Rich's recent flight showed that it's not just the Dreamliner that's having difficulties. And have you heard of the car that was manufactured with a 3D printer? Well, not exactly, but it's an interesting story nonetheless.
I agree. When I fly in small planes, especially outside of the US, it can be stressful if I listen too closely and think about it too much. Personally, I end up with Doris Day in my head singing "Que Sera Sera" when the little noise turns into a big one.
So many things can go wrong in so many situations.
Nadine, you are braver than I am. When I am forced to fly on small planes, I close my eyes and do deep yoga breathing as much as possible during the flight, and make sure not to sit near a window for the times when I have to open my eyes.
I've become a white knuckle flyer on small planes, too, Ann. It started a few years ago (okay, it was 1988), flying in a four-seater from White Sulfur Springs, WV to Roanoke, VA. We were flying through thick fog, and the pilot spent the entire flight talking about flyers who crashed into mountain sides in that part of West Virginia. He admitted to being nervous about flying in those low-visibility conditions. Until that day, I always assumed that pilots didn't worry about things like that. We landed without incident, but my confidence has been shaken ever since.
I did have one flight with a steady stream of reddish hydraulic fluid running down the side of the engine housing the whole trip. But I figyred that at the very worst it would make it hard to get the landing gear down, except that it will deploy by gravity alone if they chant the correct incantation. But the real excitement was catching s very strong downdraft during a takeoff from the White Plains airport. They do a 180 degree turn, for noise abatement, early in the takeoff, and with the engines throttled way back for the turn, we hit a serious downflow and lost most of our altitude, such that I could see the folks on the ground very clearly. But then we recovered and regained our altitude, and the rest of the flight was uneventful. BUT the person next to me was as white as a ghost for quite a few minutes after the incident. It seems that I may have muttered something that un-nerved him while we were falling, but I can't recall what.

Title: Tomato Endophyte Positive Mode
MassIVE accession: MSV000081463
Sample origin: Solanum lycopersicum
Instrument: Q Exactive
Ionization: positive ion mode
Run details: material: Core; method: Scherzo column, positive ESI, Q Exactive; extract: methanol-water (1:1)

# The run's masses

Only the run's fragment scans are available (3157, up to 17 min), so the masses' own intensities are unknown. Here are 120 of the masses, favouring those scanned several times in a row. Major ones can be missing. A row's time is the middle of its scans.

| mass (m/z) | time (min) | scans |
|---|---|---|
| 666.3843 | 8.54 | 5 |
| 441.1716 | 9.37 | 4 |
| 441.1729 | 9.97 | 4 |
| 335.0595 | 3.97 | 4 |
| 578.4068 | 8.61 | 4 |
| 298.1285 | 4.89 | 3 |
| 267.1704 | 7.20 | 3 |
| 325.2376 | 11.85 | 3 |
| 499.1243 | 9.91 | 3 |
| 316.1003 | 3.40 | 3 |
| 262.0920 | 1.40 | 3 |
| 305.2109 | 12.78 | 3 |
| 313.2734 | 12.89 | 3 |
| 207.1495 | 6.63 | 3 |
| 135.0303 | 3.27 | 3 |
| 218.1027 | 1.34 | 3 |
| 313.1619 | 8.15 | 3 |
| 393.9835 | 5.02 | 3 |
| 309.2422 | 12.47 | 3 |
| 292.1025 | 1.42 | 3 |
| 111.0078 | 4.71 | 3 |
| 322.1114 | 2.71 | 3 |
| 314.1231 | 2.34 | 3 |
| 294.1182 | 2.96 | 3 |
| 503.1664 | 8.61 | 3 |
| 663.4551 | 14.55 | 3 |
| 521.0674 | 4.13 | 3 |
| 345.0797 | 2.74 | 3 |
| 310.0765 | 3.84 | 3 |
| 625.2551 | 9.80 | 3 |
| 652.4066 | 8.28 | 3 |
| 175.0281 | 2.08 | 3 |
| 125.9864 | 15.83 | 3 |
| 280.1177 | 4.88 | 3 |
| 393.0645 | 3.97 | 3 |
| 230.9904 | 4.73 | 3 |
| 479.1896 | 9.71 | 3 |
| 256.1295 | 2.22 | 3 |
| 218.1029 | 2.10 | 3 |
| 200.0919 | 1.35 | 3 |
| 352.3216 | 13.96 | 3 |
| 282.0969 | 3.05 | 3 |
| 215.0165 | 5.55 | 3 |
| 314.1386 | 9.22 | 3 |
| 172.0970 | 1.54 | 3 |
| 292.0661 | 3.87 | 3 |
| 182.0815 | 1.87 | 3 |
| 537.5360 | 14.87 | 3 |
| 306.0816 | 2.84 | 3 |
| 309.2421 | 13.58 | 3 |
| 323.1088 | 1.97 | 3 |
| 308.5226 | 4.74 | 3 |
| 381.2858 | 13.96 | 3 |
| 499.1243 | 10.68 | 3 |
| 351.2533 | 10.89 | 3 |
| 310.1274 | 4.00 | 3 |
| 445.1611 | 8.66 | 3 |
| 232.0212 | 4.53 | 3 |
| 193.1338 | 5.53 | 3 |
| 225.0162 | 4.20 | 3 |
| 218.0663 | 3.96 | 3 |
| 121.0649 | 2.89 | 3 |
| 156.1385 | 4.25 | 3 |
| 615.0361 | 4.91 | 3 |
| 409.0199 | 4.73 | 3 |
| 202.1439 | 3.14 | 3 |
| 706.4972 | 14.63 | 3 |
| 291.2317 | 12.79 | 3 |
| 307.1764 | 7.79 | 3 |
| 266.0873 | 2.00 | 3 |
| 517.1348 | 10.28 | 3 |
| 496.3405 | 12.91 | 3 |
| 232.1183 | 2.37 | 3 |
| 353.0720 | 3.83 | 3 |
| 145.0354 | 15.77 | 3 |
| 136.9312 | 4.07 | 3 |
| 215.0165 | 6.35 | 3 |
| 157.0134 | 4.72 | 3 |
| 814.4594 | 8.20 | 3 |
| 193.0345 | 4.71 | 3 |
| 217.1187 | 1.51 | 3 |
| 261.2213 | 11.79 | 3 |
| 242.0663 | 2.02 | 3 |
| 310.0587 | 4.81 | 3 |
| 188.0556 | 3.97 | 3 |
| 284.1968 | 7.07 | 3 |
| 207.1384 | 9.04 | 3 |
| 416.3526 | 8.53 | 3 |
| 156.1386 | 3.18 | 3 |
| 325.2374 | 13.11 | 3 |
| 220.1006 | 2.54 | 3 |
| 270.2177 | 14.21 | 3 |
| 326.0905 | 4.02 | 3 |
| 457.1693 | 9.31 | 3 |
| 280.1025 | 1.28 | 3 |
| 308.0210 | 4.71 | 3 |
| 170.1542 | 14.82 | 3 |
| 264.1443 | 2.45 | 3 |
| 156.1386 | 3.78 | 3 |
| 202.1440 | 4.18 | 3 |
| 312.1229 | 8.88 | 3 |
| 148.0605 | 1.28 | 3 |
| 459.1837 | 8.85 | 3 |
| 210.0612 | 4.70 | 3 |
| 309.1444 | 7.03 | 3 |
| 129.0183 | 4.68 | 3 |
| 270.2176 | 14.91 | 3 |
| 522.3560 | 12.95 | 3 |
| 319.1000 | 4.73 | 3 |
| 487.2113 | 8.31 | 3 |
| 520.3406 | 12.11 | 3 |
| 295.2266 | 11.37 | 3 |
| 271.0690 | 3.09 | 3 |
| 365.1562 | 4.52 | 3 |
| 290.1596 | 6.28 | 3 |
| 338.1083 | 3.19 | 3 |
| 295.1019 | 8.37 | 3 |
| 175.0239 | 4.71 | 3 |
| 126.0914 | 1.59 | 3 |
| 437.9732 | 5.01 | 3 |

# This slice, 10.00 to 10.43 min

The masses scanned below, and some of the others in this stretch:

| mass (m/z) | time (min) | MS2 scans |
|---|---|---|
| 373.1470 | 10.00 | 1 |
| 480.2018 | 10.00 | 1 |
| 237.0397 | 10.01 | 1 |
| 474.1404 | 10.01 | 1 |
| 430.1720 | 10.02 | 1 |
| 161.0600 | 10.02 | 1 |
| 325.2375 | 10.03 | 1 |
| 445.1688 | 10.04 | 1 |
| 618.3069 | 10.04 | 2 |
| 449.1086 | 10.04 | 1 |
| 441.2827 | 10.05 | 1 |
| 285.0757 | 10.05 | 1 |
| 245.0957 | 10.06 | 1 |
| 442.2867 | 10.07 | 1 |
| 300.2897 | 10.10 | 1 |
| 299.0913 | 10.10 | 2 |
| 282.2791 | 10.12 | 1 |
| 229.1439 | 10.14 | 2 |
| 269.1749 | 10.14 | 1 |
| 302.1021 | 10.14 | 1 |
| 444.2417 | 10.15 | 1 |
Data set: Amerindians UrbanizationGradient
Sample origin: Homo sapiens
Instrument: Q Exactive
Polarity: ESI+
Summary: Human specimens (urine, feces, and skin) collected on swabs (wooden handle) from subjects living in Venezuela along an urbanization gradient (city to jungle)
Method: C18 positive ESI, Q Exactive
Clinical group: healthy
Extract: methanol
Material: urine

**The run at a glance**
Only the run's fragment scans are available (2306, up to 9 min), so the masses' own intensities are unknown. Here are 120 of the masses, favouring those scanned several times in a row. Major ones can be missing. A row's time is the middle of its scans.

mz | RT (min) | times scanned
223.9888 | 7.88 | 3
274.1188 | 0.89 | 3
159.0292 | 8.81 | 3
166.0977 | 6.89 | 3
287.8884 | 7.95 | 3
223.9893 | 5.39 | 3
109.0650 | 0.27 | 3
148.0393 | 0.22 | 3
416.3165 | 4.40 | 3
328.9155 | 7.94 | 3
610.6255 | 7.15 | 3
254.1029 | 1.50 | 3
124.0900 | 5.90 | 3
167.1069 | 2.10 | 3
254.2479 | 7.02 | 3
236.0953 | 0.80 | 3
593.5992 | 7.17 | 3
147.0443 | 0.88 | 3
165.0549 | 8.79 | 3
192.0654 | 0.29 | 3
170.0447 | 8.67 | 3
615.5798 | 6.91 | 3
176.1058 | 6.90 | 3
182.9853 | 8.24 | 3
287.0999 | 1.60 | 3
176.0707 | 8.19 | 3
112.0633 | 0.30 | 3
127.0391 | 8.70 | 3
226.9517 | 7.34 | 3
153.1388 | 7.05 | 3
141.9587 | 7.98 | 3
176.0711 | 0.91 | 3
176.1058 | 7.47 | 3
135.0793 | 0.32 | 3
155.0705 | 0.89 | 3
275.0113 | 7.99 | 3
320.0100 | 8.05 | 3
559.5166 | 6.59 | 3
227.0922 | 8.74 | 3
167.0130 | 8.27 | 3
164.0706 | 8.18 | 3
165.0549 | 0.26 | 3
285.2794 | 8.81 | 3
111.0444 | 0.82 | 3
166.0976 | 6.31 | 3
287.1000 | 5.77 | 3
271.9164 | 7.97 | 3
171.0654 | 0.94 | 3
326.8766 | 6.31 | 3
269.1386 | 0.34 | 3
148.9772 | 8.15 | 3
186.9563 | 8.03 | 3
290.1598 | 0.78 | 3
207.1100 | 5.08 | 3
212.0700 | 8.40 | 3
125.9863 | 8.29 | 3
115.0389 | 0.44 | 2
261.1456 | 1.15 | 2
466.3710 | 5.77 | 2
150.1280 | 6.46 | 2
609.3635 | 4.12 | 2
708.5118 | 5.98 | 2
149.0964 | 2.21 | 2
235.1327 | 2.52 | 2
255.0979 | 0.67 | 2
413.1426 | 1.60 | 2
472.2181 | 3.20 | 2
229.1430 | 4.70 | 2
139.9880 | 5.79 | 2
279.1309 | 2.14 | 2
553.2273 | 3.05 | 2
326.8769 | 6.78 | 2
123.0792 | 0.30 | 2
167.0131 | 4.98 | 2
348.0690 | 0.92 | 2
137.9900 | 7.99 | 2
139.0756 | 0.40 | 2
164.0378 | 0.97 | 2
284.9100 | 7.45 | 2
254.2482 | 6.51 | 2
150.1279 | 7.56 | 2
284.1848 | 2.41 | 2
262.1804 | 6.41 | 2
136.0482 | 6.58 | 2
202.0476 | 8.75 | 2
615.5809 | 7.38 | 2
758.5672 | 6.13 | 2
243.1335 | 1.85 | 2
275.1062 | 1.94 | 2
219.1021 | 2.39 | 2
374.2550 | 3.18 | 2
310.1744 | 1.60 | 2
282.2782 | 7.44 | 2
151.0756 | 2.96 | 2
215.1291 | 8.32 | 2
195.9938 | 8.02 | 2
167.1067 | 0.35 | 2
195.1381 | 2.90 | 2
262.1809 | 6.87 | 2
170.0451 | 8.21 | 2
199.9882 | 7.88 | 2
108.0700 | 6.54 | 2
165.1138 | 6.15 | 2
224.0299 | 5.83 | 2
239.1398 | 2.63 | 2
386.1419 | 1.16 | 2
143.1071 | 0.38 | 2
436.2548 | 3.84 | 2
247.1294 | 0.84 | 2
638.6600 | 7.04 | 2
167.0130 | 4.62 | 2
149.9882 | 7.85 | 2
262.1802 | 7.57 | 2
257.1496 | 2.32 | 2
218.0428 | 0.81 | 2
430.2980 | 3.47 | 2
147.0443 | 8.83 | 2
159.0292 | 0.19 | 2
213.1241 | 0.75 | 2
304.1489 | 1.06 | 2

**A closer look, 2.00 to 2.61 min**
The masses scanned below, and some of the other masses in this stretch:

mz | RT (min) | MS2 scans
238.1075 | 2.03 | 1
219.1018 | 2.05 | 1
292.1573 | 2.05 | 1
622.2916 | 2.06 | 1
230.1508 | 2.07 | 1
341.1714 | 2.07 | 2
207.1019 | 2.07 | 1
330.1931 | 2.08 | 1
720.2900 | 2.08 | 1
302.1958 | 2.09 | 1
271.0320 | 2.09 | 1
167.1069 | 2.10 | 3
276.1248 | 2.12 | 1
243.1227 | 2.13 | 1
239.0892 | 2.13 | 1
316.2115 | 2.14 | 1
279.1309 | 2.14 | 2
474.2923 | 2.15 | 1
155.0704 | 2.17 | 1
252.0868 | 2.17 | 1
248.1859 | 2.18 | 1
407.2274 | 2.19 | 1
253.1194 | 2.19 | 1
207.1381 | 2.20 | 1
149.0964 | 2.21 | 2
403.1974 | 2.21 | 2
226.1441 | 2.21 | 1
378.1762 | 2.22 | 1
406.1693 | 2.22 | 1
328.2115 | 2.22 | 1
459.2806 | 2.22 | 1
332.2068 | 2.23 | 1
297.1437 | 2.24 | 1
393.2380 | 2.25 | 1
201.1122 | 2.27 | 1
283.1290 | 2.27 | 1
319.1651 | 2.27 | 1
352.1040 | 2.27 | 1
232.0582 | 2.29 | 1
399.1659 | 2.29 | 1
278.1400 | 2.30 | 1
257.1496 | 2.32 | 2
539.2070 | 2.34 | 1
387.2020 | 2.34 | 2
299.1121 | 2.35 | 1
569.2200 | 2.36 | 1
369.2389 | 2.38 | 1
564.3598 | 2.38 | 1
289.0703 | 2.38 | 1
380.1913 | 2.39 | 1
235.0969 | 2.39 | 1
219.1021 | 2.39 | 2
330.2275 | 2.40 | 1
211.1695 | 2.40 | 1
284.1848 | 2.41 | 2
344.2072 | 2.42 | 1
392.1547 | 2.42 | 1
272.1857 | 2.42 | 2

Chuck, I've always been a white knuckle flyer on small planes. I used to be one on larger commercial jets, but that's backed off. Sorry to hear about your sadistic and/or stupid pilot. I don't ever want to hear anything from a pilot except reassurance. If conditions were that bad, he shouldn't have flown.
I would do the same thing you did, CLMcDade. I would notify the flight attendant, as you did. And I would trust the co-pilot if he took the time to listen. If it were a small general aviation aircraft, and not a commercial aircraft, I might react differently.
One way to keep a Formula One racing team moving at breakneck speed in the pit and at the test facility is to bring CAD drawings of the racing vehicleís parts down to the test facility and even out to the track.
Most of us would just as soon step on a cockroach rather than study it, but thatís just what researchers at UC Berkeley did in the pursuit of building small, nimble robots suitable for disaster-recovery and search-and-rescue missions.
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